Hunting for a Place to Live: A Pew Internet Project Data Memo
The Growth in Online House Hunting: 40 million wired Americans have used the Internet to search for houses or apartments
WASHINGTON (August 5, 2002) — For Americans on the move, the Internet is becoming an increasingly important resource for researching housing options. Fully 40 million Americans, one third of all Internet users, have looked online for information about a place to live. On average, more than three million Internet users are online on any given day searching for a new place to live.
The number of online house hunters has increased by two thirds since March 2000, when we first inquired about the subject. At that time, 24 million Americans had looked on the Internet for information about a place to live. Since then, daily traffic related to housing research has roughly doubled – about 1.7 million Internet users sought housing information on an average day in March 2000.
The current figures come from a Pew Internet & American Life Project survey of 2,259 Internet users that was conducted from March 1 through May 19, 2002. The margin of error is plus or minus two percentage points. In that recent survey we found that 36% of the nation’s 111 million Internet users had done housing searches online. That compares to a survey we did in March 2000, when we found that 27% of the nation’s 89 million online adults had done such searches.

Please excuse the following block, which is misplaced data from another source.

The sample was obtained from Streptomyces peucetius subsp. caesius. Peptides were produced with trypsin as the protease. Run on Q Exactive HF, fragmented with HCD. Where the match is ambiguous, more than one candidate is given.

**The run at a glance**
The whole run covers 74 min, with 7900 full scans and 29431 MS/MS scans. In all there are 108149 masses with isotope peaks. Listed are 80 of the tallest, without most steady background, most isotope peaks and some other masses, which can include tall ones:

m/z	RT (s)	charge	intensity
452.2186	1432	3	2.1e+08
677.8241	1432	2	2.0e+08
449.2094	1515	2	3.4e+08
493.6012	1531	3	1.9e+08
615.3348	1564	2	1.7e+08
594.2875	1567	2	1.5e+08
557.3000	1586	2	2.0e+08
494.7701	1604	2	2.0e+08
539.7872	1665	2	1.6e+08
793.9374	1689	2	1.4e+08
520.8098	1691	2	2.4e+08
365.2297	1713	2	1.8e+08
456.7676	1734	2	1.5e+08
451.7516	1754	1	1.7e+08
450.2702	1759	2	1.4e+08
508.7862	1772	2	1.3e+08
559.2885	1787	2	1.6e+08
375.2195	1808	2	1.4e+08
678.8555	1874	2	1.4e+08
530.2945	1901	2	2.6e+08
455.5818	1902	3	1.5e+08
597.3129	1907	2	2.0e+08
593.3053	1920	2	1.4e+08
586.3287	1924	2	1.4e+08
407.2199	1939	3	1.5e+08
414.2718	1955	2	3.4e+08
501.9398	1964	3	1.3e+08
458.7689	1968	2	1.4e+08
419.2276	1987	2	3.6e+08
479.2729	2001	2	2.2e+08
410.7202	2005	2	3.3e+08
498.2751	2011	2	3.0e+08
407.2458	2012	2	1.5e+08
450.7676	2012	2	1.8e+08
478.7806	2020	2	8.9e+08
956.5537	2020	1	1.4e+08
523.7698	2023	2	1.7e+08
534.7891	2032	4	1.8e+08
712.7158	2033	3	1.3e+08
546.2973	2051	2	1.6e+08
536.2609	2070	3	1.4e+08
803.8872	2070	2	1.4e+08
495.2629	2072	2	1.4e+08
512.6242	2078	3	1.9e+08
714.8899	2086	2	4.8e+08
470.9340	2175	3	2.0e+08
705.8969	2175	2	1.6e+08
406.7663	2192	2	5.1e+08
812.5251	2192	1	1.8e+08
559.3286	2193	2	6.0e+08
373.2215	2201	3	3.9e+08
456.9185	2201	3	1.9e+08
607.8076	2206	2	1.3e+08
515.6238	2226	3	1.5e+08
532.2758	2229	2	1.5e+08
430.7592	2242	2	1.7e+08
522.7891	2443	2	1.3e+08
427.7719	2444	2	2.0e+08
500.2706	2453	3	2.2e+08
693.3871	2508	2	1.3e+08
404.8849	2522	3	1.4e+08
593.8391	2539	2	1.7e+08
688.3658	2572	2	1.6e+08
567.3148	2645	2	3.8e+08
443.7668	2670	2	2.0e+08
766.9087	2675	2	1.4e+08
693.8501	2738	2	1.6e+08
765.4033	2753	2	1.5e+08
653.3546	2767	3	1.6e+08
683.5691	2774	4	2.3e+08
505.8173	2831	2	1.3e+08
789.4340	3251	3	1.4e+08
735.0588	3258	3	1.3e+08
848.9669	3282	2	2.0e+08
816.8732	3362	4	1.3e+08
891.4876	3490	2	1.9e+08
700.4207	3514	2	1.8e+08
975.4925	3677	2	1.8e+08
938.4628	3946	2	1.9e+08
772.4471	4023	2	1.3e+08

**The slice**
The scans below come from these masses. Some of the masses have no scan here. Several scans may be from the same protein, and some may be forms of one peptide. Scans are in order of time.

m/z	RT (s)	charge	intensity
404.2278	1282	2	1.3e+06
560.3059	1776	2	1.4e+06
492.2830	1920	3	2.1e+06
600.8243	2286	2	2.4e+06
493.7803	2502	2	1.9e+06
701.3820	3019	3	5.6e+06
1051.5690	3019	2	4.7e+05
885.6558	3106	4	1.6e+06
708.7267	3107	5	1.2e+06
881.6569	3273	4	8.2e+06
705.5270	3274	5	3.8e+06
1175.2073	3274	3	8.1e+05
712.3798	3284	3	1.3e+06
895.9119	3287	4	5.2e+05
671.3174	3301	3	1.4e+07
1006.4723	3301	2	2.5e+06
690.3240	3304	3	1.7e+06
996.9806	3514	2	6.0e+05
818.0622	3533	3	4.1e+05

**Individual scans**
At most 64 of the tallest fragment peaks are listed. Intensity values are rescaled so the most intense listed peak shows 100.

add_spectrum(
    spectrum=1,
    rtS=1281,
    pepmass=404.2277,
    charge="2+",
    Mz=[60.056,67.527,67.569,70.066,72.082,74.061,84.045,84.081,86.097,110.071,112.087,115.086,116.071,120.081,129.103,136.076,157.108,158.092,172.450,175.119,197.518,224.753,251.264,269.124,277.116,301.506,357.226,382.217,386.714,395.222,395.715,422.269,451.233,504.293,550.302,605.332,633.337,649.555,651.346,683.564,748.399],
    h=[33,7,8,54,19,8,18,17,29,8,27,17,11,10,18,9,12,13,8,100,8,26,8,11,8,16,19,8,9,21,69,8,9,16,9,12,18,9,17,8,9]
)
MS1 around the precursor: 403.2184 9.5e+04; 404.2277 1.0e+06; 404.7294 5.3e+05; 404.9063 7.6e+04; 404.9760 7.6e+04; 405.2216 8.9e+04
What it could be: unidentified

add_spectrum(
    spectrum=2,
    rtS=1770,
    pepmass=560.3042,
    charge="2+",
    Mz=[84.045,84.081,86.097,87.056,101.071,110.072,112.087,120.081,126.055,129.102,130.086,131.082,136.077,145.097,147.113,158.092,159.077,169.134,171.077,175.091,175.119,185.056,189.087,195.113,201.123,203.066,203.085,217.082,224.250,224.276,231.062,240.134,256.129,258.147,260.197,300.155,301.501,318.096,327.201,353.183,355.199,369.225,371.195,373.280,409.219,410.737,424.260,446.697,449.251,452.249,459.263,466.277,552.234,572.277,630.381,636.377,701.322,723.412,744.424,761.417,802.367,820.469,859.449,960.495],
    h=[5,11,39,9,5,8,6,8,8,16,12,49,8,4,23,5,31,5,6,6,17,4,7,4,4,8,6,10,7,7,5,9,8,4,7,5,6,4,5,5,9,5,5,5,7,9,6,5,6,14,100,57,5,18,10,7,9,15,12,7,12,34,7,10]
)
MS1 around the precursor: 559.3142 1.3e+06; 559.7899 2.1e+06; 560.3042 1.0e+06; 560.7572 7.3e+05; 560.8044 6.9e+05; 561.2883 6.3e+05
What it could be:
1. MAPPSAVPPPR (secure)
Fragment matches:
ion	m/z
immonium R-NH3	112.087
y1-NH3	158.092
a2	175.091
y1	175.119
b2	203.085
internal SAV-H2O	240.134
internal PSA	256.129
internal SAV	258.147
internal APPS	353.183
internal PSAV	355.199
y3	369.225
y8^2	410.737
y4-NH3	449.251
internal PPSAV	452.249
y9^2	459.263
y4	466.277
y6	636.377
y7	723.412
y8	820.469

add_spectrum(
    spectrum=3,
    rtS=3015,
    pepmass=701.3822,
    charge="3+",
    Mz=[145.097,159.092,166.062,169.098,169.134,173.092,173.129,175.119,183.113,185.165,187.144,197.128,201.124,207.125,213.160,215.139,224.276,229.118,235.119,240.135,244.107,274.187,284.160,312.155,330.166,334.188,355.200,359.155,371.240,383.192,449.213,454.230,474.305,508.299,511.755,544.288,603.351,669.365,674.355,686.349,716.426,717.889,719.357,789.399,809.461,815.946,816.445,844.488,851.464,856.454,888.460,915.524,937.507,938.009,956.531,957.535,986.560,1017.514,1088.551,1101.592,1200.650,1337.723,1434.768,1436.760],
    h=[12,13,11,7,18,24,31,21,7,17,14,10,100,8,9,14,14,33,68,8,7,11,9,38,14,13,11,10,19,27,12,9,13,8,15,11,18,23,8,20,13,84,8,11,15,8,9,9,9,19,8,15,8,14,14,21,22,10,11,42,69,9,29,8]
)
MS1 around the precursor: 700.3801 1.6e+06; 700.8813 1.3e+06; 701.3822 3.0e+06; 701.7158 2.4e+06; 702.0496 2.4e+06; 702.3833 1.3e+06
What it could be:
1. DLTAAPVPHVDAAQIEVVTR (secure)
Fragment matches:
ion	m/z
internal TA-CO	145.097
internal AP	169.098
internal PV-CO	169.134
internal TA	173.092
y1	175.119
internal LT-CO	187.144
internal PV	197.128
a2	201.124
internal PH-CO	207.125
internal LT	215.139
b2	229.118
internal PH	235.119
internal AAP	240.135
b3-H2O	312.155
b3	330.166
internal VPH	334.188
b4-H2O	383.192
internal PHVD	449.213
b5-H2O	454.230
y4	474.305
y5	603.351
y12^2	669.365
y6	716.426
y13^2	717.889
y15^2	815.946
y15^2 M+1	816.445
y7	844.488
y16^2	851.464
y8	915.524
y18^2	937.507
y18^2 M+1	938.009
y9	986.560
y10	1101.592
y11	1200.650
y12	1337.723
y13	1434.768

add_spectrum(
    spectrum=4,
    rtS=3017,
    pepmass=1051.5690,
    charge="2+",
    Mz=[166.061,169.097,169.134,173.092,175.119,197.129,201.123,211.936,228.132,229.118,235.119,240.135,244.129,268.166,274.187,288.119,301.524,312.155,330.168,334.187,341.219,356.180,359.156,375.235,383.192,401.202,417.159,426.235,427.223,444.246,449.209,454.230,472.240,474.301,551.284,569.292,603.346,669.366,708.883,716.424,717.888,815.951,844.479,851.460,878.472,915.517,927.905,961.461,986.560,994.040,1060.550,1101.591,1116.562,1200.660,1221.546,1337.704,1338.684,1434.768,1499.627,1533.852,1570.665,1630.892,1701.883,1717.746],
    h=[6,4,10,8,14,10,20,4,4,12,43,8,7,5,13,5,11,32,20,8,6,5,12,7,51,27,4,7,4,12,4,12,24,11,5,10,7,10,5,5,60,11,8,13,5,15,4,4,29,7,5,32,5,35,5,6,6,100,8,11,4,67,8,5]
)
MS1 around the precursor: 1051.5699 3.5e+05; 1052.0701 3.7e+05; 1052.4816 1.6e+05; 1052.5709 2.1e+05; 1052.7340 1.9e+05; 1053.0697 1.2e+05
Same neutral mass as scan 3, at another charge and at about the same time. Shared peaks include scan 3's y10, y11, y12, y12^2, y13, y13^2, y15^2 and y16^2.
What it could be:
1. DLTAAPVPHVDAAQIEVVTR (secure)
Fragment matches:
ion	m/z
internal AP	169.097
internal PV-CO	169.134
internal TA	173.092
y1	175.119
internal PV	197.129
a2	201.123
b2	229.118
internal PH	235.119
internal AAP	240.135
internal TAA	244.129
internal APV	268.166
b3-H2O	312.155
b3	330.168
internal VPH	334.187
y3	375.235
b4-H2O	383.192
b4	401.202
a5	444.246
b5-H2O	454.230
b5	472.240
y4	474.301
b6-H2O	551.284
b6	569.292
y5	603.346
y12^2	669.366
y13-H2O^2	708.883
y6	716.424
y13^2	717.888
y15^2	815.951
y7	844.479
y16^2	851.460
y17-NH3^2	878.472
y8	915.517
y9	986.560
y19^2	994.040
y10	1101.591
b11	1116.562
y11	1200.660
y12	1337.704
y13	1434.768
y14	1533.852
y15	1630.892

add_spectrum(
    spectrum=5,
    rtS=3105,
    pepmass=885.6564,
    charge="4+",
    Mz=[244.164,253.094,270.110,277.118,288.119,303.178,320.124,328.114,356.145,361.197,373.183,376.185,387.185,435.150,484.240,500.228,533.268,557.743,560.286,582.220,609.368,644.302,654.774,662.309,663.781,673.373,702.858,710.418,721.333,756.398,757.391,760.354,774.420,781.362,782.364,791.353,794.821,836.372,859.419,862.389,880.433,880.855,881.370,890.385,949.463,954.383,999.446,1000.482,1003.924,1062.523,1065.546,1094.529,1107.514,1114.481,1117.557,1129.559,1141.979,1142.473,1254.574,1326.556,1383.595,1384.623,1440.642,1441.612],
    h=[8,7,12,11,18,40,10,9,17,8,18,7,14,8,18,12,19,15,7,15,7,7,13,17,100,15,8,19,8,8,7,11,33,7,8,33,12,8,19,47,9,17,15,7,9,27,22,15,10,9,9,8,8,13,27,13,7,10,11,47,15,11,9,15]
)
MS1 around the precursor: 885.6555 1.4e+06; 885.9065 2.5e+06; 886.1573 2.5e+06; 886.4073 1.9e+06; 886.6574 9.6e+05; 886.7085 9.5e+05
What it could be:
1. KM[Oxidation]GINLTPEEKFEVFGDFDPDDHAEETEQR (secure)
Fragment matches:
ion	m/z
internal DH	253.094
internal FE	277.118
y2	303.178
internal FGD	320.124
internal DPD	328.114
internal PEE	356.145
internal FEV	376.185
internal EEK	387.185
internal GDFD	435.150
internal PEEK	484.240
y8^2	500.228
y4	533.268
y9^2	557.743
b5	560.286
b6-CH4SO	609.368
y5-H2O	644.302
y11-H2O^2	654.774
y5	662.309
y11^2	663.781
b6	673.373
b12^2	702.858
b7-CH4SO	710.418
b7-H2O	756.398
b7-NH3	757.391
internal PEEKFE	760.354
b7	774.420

Internet house hunters are diverse and are distributed relatively equally along racial, gender, and income lines. In the entire U.S. population, about 40 million Americans have moved each year in the last decade, according to the U.S. Census Bureau.
Who is looking online for housing information? Many Internet house hunters are:
We found in a survey in January 2002 that 8 million Americans who found new places to live in the past two years said that the Internet played a crucial or important role in helping them through that transition. Over one fifth of Internet users who found a new place to live in the past two years said the Internet played a vital role in their housing search. Almost a third of veteran Internet users who searched for new housing relied extensively on the Internet.
A recent study by the National Association of Realtors found that 41% of all homebuyers used the Internet as a search and research tool. In 2001, there were 6.2 million single-family home sales. Our findings suggest that online house hunting is a more widespread activity that extends beyond active buyers, sellers, and renters. Many of those looking up housing information are obviously checking out prices in their own neighborhoods or those in distant cities just to make sure they stay on top of the housing market.
In related findings, Prof. Waleed Muhanna, associate professor of Information Systems at Fisher College at Ohio State, and doctoral student James Wolf, released a report earlier this summer that illustrated, contrary to earlier predictions, the Internet did not replace intermediaries in the real estate industry. Instead, use the Internet by those in the housing market served to augment the relationship between buyers and brokers. Rather than being a tool for online housing transactions, the Internet functioned more as an informational resource, the Ohio State study found.
Indeed, the most successful sites in the online real estate world, such as Realtor.com, provide extensive listings of both homes for sale and local agents and brokers. According to the Web tracking firm comScore/Media Metrix, Realtor.com attracted over 4 million unique users in May.